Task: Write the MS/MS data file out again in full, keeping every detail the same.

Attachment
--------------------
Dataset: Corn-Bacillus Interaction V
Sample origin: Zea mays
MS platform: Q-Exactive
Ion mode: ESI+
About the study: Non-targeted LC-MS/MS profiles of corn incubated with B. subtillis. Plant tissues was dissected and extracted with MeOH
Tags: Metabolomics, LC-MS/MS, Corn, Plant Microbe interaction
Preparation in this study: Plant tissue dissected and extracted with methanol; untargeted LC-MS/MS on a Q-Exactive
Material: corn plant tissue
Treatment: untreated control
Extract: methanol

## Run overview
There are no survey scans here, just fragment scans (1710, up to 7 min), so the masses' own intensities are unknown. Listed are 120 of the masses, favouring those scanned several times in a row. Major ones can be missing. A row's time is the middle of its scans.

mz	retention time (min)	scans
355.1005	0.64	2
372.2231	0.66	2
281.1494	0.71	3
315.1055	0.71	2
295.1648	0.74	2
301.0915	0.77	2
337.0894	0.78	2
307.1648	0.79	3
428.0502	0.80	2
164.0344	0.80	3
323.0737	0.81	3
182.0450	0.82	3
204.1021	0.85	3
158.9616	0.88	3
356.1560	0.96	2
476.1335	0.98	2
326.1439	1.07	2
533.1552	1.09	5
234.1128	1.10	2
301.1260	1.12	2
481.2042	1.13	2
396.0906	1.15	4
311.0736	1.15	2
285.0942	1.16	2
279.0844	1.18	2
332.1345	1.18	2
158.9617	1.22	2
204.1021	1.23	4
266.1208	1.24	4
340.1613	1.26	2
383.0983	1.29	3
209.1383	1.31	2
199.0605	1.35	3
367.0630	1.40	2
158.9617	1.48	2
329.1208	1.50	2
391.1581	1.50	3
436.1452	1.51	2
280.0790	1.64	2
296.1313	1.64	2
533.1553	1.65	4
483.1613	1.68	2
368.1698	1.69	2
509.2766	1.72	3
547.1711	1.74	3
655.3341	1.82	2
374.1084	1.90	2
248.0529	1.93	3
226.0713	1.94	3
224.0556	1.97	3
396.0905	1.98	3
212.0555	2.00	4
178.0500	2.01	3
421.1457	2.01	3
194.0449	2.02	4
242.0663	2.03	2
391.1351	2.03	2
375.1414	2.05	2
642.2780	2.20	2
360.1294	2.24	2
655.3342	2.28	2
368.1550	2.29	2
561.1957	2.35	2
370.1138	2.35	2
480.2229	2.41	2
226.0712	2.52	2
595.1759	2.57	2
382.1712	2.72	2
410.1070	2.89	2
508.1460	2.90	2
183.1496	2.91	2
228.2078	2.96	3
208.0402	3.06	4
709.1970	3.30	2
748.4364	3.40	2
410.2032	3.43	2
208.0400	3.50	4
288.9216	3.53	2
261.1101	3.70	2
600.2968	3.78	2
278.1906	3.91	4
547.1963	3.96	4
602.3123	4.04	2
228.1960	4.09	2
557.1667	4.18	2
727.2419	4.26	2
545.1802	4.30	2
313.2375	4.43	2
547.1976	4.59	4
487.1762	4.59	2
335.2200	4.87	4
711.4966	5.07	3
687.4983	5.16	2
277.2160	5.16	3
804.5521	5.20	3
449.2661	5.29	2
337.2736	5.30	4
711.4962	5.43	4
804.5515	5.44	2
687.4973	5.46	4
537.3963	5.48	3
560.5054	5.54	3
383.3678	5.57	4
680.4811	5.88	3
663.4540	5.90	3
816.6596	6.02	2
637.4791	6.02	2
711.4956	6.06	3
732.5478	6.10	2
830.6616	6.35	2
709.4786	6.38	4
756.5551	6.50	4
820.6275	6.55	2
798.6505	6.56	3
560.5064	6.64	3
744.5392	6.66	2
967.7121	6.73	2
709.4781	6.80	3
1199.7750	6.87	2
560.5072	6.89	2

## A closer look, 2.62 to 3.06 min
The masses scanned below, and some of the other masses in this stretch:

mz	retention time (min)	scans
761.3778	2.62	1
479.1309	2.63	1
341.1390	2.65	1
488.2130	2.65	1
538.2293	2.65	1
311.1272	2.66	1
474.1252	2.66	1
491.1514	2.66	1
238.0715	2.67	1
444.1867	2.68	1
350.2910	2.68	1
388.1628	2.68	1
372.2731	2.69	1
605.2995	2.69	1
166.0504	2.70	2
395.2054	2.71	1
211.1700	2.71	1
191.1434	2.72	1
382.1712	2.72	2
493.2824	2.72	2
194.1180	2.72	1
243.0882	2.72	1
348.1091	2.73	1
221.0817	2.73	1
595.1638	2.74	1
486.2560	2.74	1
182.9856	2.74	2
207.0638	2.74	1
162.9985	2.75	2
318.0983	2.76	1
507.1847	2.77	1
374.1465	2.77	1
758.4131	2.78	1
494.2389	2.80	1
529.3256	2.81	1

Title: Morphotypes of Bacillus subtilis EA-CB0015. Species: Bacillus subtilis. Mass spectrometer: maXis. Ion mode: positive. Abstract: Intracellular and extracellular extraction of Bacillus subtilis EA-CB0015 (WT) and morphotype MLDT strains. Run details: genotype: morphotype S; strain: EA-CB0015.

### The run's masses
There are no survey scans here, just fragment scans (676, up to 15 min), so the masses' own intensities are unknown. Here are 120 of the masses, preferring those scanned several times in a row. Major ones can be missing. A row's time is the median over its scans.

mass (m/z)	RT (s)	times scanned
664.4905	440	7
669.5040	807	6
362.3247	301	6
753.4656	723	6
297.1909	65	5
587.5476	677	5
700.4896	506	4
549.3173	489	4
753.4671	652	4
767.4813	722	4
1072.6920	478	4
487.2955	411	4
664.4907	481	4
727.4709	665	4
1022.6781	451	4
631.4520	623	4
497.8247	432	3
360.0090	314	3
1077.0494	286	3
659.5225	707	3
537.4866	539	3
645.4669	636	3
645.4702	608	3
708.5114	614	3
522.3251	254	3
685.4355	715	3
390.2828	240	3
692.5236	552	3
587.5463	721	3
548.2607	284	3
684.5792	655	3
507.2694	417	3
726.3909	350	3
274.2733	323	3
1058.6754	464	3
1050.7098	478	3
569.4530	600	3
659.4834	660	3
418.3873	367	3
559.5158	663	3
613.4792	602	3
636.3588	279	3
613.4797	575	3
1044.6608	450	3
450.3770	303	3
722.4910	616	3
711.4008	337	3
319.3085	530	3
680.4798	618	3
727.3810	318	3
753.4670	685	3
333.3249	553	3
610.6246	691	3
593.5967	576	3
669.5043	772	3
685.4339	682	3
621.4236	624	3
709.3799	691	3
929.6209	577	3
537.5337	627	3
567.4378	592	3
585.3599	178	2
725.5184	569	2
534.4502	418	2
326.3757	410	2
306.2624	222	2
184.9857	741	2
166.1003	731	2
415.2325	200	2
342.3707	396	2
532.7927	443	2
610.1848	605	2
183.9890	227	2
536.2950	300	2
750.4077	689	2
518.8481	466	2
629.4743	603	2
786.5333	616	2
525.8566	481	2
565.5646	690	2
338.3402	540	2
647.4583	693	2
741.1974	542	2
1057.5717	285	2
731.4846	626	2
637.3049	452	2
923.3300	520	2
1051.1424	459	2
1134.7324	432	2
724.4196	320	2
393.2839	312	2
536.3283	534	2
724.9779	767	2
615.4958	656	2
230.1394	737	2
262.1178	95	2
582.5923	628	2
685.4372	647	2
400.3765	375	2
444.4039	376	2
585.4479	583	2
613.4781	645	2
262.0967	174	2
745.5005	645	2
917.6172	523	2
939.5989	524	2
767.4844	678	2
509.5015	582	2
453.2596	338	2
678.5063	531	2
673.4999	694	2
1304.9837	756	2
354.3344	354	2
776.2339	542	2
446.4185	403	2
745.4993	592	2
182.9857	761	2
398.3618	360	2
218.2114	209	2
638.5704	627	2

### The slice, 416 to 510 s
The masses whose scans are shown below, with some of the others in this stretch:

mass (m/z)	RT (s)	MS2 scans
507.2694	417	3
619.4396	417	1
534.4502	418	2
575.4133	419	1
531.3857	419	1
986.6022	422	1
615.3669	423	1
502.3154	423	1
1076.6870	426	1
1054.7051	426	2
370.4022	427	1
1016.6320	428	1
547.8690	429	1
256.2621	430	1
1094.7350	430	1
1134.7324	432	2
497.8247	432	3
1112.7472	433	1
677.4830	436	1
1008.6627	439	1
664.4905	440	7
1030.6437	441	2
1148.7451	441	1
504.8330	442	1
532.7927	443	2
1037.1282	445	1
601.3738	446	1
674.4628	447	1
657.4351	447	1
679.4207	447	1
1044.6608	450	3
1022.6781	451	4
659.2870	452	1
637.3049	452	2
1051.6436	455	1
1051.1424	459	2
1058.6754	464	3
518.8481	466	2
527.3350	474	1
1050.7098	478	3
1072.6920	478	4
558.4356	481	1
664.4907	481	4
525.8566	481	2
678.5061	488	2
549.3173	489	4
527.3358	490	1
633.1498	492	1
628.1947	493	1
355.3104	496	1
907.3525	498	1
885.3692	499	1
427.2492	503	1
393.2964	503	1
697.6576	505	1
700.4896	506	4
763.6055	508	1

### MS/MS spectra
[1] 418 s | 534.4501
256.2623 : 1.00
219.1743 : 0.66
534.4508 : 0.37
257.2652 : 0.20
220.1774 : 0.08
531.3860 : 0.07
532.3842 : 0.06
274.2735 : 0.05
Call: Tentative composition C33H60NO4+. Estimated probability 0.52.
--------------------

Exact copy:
Dataset: Corn-Bacillus Interaction V
Sample origin: Zea mays
MS platform: Q-Exactive
Ion mode: ESI+
About the study: Non-targeted LC-MS/MS profiles of corn incubated with B. subtillis. Plant tissues was dissected and extracted with MeOH
Tags: Metabolomics, LC-MS/MS, Corn, Plant Microbe interaction
Preparation in this study: Plant tissue dissected and extracted with methanol; untargeted LC-MS/MS on a Q-Exactive
Material: corn plant tissue
Treatment: untreated control
Extract: methanol

## Run overview
There are no survey scans here, just fragment scans (1710, up to 7 min), so the masses' own intensities are unknown. Listed are 120 of the masses, favouring those scanned several times in a row. Major ones can be missing. A row's time is the middle of its scans.

mz	retention time (min)	scans
355.1005	0.64	2
372.2231	0.66	2
281.1494	0.71	3
315.1055	0.71	2
295.1648	0.74	2
301.0915	0.77	2
337.0894	0.78	2
307.1648	0.79	3
428.0502	0.80	2
164.0344	0.80	3
323.0737	0.81	3
182.0450	0.82	3
204.1021	0.85	3
158.9616	0.88	3
356.1560	0.96	2
476.1335	0.98	2
326.1439	1.07	2
533.1552	1.09	5
234.1128	1.10	2
301.1260	1.12	2
481.2042	1.13	2
396.0906	1.15	4
311.0736	1.15	2
285.0942	1.16	2
279.0844	1.18	2
332.1345	1.18	2
158.9617	1.22	2
204.1021	1.23	4
266.1208	1.24	4
340.1613	1.26	2
383.0983	1.29	3
209.1383	1.31	2
199.0605	1.35	3
367.0630	1.40	2
158.9617	1.48	2
329.1208	1.50	2
391.1581	1.50	3
436.1452	1.51	2
280.0790	1.64	2
296.1313	1.64	2
533.1553	1.65	4
483.1613	1.68	2
368.1698	1.69	2
509.2766	1.72	3
547.1711	1.74	3
655.3341	1.82	2
374.1084	1.90	2
248.0529	1.93	3
226.0713	1.94	3
224.0556	1.97	3
396.0905	1.98	3
212.0555	2.00	4
178.0500	2.01	3
421.1457	2.01	3
194.0449	2.02	4
242.0663	2.03	2
391.1351	2.03	2
375.1414	2.05	2
642.2780	2.20	2
360.1294	2.24	2
655.3342	2.28	2
368.1550	2.29	2
561.1957	2.35	2
370.1138	2.35	2
480.2229	2.41	2
226.0712	2.52	2
595.1759	2.57	2
382.1712	2.72	2
410.1070	2.89	2
508.1460	2.90	2
183.1496	2.91	2
228.2078	2.96	3
208.0402	3.06	4
709.1970	3.30	2
748.4364	3.40	2
410.2032	3.43	2
208.0400	3.50	4
288.9216	3.53	2
261.1101	3.70	2
600.2968	3.78	2
278.1906	3.91	4
547.1963	3.96	4
602.3123	4.04	2
228.1960	4.09	2
557.1667	4.18	2
727.2419	4.26	2
545.1802	4.30	2
313.2375	4.43	2
547.1976	4.59	4
487.1762	4.59	2
335.2200	4.87	4
711.4966	5.07	3
687.4983	5.16	2
277.2160	5.16	3
804.5521	5.20	3
449.2661	5.29	2
337.2736	5.30	4
711.4962	5.43	4
804.5515	5.44	2
687.4973	5.46	4
537.3963	5.48	3
560.5054	5.54	3
383.3678	5.57	4
680.4811	5.88	3
663.4540	5.90	3
816.6596	6.02	2
637.4791	6.02	2
711.4956	6.06	3
732.5478	6.10	2
830.6616	6.35	2
709.4786	6.38	4
756.5551	6.50	4
820.6275	6.55	2
798.6505	6.56	3
560.5064	6.64	3
744.5392	6.66	2
967.7121	6.73	2
709.4781	6.80	3
1199.7750	6.87	2
560.5072	6.89	2

## A closer look, 2.62 to 3.06 min
The masses scanned below, and some of the other masses in this stretch:

mz	retention time (min)	scans
761.3778	2.62	1
479.1309	2.63	1
341.1390	2.65	1
488.2130	2.65	1
538.2293	2.65	1
311.1272	2.66	1
474.1252	2.66	1
491.1514	2.66	1
238.0715	2.67	1
444.1867	2.68	1
350.2910	2.68	1
388.1628	2.68	1
372.2731	2.69	1
605.2995	2.69	1
166.0504	2.70	2
395.2054	2.71	1
211.1700	2.71	1
191.1434	2.72	1
382.1712	2.72	2
493.2824	2.72	2
194.1180	2.72	1
243.0882	2.72	1
348.1091	2.73	1
221.0817	2.73	1
595.1638	2.74	1
486.2560	2.74	1
182.9856	2.74	2
207.0638	2.74	1
162.9985	2.75	2
318.0983	2.76	1
507.1847	2.77	1
374.1465	2.77	1
758.4131	2.78	1
494.2389	2.80	1
529.3256	2.81	1

Title: Morphotypes of Bacillus subtilis EA-CB0015. Species: Bacillus subtilis. Mass spectrometer: maXis. Ion mode: positive. Abstract: Intracellular and extracellular extraction of Bacillus subtilis EA-CB0015 (WT) and morphotype MLDT strains. Run details: genotype: morphotype S; strain: EA-CB0015.

### The run's masses
There are no survey scans here, just fragment scans (676, up to 15 min), so the masses' own intensities are unknown. Here are 120 of the masses, preferring those scanned several times in a row. Major ones can be missing. A row's time is the median over its scans.

mass (m/z)	RT (s)	times scanned
664.4905	440	7
669.5040	807	6
362.3247	301	6
753.4656	723	6
297.1909	65	5
587.5476	677	5
700.4896	506	4
549.3173	489	4
753.4671	652	4
767.4813	722	4
1072.6920	478	4
487.2955	411	4
664.4907	481	4
727.4709	665	4
1022.6781	451	4
631.4520	623	4
497.8247	432	3
360.0090	314	3
1077.0494	286	3
659.5225	707	3
537.4866	539	3
645.4669	636	3
645.4702	608	3
708.5114	614	3
522.3251	254	3
685.4355	715	3
390.2828	240	3
692.5236	552	3
587.5463	721	3
548.2607	284	3
684.5792	655	3
507.2694	417	3
726.3909	350	3
274.2733	323	3
1058.6754	464	3
1050.7098	478	3
569.4530	600	3
659.4834	660	3
418.3873	367	3
559.5158	663	3
613.4792	602	3
636.3588	279	3
613.4797	575	3
1044.6608	450	3
450.3770	303	3
722.4910	616	3
711.4008	337	3
319.3085	530	3
680.4798	618	3
727.3810	318	3
753.4670	685	3
333.3249	553	3
610.6246	691	3
593.5967	576	3
669.5043	772	3
685.4339	682	3
621.4236	624	3
709.3799	691	3
929.6209	577	3
537.5337	627	3
567.4378	592	3
585.3599	178	2
725.5184	569	2
534.4502	418	2
326.3757	410	2
306.2624	222	2
184.9857	741	2
166.1003	731	2
415.2325	200	2
342.3707	396	2
532.7927	443	2
610.1848	605	2
183.9890	227	2
536.2950	300	2
750.4077	689	2
518.8481	466	2
629.4743	603	2
786.5333	616	2
525.8566	481	2
565.5646	690	2
338.3402	540	2
647.4583	693	2
741.1974	542	2
1057.5717	285	2
731.4846	626	2
637.3049	452	2
923.3300	520	2
1051.1424	459	2
1134.7324	432	2
724.4196	320	2
393.2839	312	2
536.3283	534	2
724.9779	767	2
615.4958	656	2
230.1394	737	2
262.1178	95	2
582.5923	628	2
685.4372	647	2
400.3765	375	2
444.4039	376	2
585.4479	583	2
613.4781	645	2
262.0967	174	2
745.5005	645	2
917.6172	523	2
939.5989	524	2
767.4844	678	2
509.5015	582	2
453.2596	338	2
678.5063	531	2
673.4999	694	2
1304.9837	756	2
354.3344	354	2
776.2339	542	2
446.4185	403	2
745.4993	592	2
182.9857	761	2
398.3618	360	2
218.2114	209	2
638.5704	627	2

### The slice, 416 to 510 s
The masses whose scans are shown below, with some of the others in this stretch:

mass (m/z)	RT (s)	MS2 scans
507.2694	417	3
619.4396	417	1
534.4502	418	2
575.4133	419	1
531.3857	419	1
986.6022	422	1
615.3669	423	1
502.3154	423	1
1076.6870	426	1
1054.7051	426	2
370.4022	427	1
1016.6320	428	1
547.8690	429	1
256.2621	430	1
1094.7350	430	1
1134.7324	432	2
497.8247	432	3
1112.7472	433	1
677.4830	436	1
1008.6627	439	1
664.4905	440	7
1030.6437	441	2
1148.7451	441	1
504.8330	442	1
532.7927	443	2
1037.1282	445	1
601.3738	446	1
674.4628	447	1
657.4351	447	1
679.4207	447	1
1044.6608	450	3
1022.6781	451	4
659.2870	452	1
637.3049	452	2
1051.6436	455	1
1051.1424	459	2
1058.6754	464	3
518.8481	466	2
527.3350	474	1
1050.7098	478	3
1072.6920	478	4
558.4356	481	1
664.4907	481	4
525.8566	481	2
678.5061	488	2
549.3173	489	4
527.3358	490	1
633.1498	492	1
628.1947	493	1
355.3104	496	1
907.3525	498	1
885.3692	499	1
427.2492	503	1
393.2964	503	1
697.6576	505	1
700.4896	506	4
763.6055	508	1

### MS/MS spectra
[1] 418 s | 534.4501
256.2623 : 1.00
219.1743 : 0.66
534.4508 : 0.37
257.2652 : 0.20
220.1774 : 0.08
531.3860 : 0.07
532.3842 : 0.06
274.2735 : 0.05
Call: Tentative composition C33H60NO4+. Estimated probability 0.52.